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Grand Marais author Staci Lola Drouillard’s new book chronicles how seven aunts shaped her

Sep 21, 2022 10:12AM ● By Laura Durenberger
Photo: University of Minnesota press

By Sheila Regan | Columnist - MinnPost - September 21, 2022

In “Seven Aunts,” author Staci Lola Drouillard paints a story of her own heritage and identity through writing grounded in a sense of place. Each chapter is devoted to a different aunt, as Drouillard paints a beautiful, loving picture that isn’t afraid to reveal harsh truths— about addiction, abuse, and illness, while also sharing moments of levity and deep care.

Continuing her work from her previous book, “Walking the Old Road,” which is about the history of Chippewa City, a mile and a half north of Grand Marais, Drouillard shares the story of her mixed heritage family. An Ojibwe descendent, Drouillard’s father is a Grand Portage Band member born and raised in the Grand Marais area as was his father, and his grandparents and his great-grandparents. “This is where I’m from, and we were raised very much in the Ojibwe way— on the water, in boats, and fishing,” she says.

Meanwhile, Drouillard’s mother’s side is German, something she hadn’t written about much previously. The families come together through the women in “Seven Aunts.” “We are a multicultural Minnesota family in the truest sense of the word,” Drouillard says. “We have immigrant history, we have Native history, and the history of French immigrants way back from Canada.”

Here’s an interview with Drouillard about writing “Seven Aunts,” and her process of putting it together. The interview is edited for length and clarity.

Sheila Regan: In “Seven Aunts,” you share that writing your previous book, “Walking the Old Road,” led you to the idea of writing about your aunts. Did you have an ‘aha’ moment, when you realized the path you need to take?

Staci Lola Drouillard: “Walking in the Old Road” was specifically about Chippewa City history, so the history of a physical place. For that book, I did interview a number of elders, including my aunt Gloria, who has her own chapter in “Seven Aunts.” When I was interviewing her about her childhood, and growing up on the North Shore, there was a lot of material in her interview that wasn’t quite appropriate for the history story in “Walking the Old Road,” but it was certainly interesting, and kind of enlightening about what it was like to grow up Ojibwe and French in a mixed-blood family in Grand Marais.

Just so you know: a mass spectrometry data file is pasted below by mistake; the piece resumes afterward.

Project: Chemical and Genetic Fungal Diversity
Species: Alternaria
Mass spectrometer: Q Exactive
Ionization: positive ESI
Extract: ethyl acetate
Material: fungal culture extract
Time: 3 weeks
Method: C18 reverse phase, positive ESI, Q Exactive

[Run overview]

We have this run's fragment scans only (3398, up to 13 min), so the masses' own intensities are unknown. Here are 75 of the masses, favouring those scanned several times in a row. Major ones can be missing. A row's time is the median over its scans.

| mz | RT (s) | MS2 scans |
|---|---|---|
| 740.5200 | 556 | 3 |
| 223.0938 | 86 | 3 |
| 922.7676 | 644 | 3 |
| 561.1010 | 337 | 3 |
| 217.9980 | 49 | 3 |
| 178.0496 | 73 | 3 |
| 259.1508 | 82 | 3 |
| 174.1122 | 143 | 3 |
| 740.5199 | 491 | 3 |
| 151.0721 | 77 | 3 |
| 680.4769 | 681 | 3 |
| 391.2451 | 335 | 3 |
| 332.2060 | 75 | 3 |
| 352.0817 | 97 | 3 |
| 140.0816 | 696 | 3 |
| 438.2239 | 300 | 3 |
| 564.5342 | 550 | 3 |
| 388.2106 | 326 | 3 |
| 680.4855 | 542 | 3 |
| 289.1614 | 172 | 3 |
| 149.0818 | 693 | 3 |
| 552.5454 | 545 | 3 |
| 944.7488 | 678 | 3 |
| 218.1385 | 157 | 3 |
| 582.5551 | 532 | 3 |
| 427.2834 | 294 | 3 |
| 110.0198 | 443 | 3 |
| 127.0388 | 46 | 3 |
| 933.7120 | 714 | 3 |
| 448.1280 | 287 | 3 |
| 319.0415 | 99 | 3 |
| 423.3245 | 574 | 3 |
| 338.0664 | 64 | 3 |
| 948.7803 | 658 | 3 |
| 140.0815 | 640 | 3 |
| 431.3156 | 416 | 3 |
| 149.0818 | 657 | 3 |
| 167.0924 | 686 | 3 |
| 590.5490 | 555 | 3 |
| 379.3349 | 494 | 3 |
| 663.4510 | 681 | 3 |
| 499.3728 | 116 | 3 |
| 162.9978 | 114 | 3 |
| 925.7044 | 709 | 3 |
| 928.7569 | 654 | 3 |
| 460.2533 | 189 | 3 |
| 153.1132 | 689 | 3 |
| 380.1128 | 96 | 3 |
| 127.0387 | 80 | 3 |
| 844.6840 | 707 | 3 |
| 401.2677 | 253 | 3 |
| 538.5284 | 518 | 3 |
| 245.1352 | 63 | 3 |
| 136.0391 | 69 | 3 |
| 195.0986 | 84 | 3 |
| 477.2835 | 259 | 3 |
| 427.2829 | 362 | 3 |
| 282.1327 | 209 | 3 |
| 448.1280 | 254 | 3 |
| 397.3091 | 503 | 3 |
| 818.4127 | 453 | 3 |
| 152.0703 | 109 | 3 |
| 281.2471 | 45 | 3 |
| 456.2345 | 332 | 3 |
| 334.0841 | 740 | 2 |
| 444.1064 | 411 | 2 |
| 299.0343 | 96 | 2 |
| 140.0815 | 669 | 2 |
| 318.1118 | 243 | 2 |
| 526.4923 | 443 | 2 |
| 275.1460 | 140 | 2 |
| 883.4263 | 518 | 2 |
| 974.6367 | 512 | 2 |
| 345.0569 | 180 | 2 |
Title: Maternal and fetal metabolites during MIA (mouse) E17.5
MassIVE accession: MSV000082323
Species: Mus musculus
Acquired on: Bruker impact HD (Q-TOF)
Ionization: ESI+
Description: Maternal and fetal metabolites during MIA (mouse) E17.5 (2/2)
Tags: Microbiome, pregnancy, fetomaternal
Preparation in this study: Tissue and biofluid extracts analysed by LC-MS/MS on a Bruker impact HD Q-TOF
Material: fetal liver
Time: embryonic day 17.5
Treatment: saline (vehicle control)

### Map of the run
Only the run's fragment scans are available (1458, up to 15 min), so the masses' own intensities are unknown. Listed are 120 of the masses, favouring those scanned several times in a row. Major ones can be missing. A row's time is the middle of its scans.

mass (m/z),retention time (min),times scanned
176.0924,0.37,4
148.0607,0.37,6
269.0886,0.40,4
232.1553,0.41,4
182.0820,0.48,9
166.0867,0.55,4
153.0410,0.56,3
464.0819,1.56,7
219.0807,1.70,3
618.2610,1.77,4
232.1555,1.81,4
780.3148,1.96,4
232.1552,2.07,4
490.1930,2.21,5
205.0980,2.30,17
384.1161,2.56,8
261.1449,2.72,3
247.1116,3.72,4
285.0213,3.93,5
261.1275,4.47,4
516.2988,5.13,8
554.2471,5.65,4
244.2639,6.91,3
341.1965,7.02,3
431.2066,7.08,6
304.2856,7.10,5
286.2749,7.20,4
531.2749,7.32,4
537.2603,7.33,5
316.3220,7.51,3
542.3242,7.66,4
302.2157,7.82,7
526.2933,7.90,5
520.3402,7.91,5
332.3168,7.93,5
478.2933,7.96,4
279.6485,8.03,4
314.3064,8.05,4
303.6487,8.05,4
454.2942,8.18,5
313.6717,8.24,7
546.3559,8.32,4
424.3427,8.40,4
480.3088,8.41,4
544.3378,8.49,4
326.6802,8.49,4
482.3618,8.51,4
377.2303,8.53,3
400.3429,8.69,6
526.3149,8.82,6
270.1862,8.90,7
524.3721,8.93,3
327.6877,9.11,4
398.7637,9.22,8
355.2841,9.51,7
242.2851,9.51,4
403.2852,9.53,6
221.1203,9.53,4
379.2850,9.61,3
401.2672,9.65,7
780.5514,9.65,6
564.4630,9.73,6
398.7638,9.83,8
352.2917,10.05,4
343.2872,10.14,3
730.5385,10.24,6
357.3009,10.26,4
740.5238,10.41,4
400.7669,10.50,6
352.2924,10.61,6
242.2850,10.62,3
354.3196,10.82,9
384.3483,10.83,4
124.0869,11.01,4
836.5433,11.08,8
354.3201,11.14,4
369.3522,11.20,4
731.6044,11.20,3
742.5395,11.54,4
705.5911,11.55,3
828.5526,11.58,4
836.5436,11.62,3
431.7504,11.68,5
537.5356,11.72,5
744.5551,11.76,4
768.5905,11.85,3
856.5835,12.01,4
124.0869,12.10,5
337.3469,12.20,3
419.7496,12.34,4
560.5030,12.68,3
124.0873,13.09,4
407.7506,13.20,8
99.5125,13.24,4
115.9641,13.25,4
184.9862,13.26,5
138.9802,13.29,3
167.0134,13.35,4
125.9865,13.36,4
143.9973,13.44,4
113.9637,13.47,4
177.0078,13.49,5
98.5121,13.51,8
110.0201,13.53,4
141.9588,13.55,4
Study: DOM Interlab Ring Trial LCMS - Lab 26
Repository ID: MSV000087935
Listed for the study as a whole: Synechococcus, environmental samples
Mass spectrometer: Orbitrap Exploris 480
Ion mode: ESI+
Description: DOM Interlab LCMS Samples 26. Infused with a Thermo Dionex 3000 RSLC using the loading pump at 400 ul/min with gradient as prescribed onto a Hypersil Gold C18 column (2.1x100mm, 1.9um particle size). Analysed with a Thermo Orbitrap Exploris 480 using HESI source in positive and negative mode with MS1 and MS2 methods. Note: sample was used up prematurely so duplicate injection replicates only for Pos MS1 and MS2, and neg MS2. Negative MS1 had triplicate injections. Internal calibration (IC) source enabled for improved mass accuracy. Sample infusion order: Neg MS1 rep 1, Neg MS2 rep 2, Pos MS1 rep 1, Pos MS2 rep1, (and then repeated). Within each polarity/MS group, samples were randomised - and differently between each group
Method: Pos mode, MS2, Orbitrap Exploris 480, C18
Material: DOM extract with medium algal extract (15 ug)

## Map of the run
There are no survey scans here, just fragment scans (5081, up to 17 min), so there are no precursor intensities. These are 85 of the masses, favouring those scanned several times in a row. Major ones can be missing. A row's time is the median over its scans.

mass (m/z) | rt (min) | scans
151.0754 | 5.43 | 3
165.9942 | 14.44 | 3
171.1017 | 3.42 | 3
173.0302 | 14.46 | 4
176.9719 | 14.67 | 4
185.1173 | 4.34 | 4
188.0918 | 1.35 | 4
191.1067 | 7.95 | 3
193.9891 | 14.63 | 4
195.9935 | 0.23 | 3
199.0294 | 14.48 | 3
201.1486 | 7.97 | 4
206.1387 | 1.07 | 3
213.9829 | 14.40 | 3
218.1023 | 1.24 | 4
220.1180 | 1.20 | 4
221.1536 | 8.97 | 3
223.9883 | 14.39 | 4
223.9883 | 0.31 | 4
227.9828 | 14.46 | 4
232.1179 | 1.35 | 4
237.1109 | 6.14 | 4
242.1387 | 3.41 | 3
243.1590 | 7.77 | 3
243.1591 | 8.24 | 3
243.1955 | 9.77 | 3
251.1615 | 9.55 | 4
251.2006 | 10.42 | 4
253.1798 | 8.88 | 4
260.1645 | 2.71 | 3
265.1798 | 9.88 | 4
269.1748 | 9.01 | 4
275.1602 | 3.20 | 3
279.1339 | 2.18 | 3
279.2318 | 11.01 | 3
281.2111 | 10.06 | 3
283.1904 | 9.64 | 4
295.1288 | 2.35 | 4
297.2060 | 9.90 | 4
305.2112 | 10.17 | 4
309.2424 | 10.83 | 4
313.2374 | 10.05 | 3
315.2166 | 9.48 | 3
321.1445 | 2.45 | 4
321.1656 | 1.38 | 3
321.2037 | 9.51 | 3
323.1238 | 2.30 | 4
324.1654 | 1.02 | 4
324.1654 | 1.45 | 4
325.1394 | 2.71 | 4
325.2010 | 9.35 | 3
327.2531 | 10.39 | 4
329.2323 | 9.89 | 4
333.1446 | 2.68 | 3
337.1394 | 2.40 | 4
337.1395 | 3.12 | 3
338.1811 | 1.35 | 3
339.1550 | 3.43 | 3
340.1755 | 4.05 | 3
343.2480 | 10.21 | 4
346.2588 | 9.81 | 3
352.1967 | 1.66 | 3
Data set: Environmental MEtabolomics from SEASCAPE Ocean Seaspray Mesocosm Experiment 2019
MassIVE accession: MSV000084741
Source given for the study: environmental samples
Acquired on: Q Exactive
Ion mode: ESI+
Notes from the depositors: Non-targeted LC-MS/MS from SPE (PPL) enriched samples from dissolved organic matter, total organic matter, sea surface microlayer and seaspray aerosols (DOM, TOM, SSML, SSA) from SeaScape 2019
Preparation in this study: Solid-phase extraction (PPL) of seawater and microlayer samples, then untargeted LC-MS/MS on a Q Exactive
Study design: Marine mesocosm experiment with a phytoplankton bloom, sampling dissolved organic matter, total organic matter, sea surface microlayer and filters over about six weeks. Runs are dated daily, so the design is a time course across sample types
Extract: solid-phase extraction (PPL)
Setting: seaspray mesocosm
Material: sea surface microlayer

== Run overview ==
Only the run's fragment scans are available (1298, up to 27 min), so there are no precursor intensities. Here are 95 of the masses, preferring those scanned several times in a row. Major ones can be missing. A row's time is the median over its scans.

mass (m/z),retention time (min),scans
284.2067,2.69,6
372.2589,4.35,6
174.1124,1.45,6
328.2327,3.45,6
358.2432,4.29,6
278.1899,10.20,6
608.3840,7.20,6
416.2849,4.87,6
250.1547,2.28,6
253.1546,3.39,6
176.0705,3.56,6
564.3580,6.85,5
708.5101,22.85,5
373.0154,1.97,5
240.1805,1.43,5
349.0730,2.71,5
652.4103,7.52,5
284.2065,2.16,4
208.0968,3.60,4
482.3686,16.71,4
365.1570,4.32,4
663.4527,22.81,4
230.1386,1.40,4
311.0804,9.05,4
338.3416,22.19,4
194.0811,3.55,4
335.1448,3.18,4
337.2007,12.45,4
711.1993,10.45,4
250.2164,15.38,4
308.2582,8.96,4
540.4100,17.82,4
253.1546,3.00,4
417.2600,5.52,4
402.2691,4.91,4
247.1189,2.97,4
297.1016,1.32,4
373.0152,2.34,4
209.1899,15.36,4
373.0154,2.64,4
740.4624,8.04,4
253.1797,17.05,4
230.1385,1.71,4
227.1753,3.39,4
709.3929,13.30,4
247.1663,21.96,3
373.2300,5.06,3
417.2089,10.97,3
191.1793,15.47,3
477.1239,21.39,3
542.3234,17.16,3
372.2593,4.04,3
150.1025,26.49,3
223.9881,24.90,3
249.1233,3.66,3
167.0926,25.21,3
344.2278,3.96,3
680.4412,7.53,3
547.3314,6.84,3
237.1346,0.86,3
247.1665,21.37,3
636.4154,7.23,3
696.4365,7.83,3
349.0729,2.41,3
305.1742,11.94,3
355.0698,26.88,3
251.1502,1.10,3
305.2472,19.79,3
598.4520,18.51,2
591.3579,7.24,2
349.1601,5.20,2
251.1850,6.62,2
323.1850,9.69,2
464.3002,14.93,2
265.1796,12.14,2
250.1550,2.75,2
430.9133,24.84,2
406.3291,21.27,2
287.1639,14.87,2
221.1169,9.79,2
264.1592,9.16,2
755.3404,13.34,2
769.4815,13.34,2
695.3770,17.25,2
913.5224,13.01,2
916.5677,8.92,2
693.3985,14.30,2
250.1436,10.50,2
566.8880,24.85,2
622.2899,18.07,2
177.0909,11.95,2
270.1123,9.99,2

Then when I was considering what I wanted to write about next, I was involved in a writing group. For a short exercise, I wrote the essay called “Lila,” which was the beginning of the chapter about my aunt Lila. Lila was kind of like my second mom. When I started writing about her, I realized that there was a lot of personal history tied up in Lila’s story, and the story of the aunties, in general. I felt compelled to write about all of my aunts, because each of them in their own way, informed me as a person — who I am, where I come from. The themes that emerged, I think, are quite universal. And I felt that probably a lot of people could relate to that.

SR: “Seven Aunts” is so raw at times. You really go to even some beautiful places, but also some pretty dark times with your family members and their experiences. What was that like for you?

Seven Aunts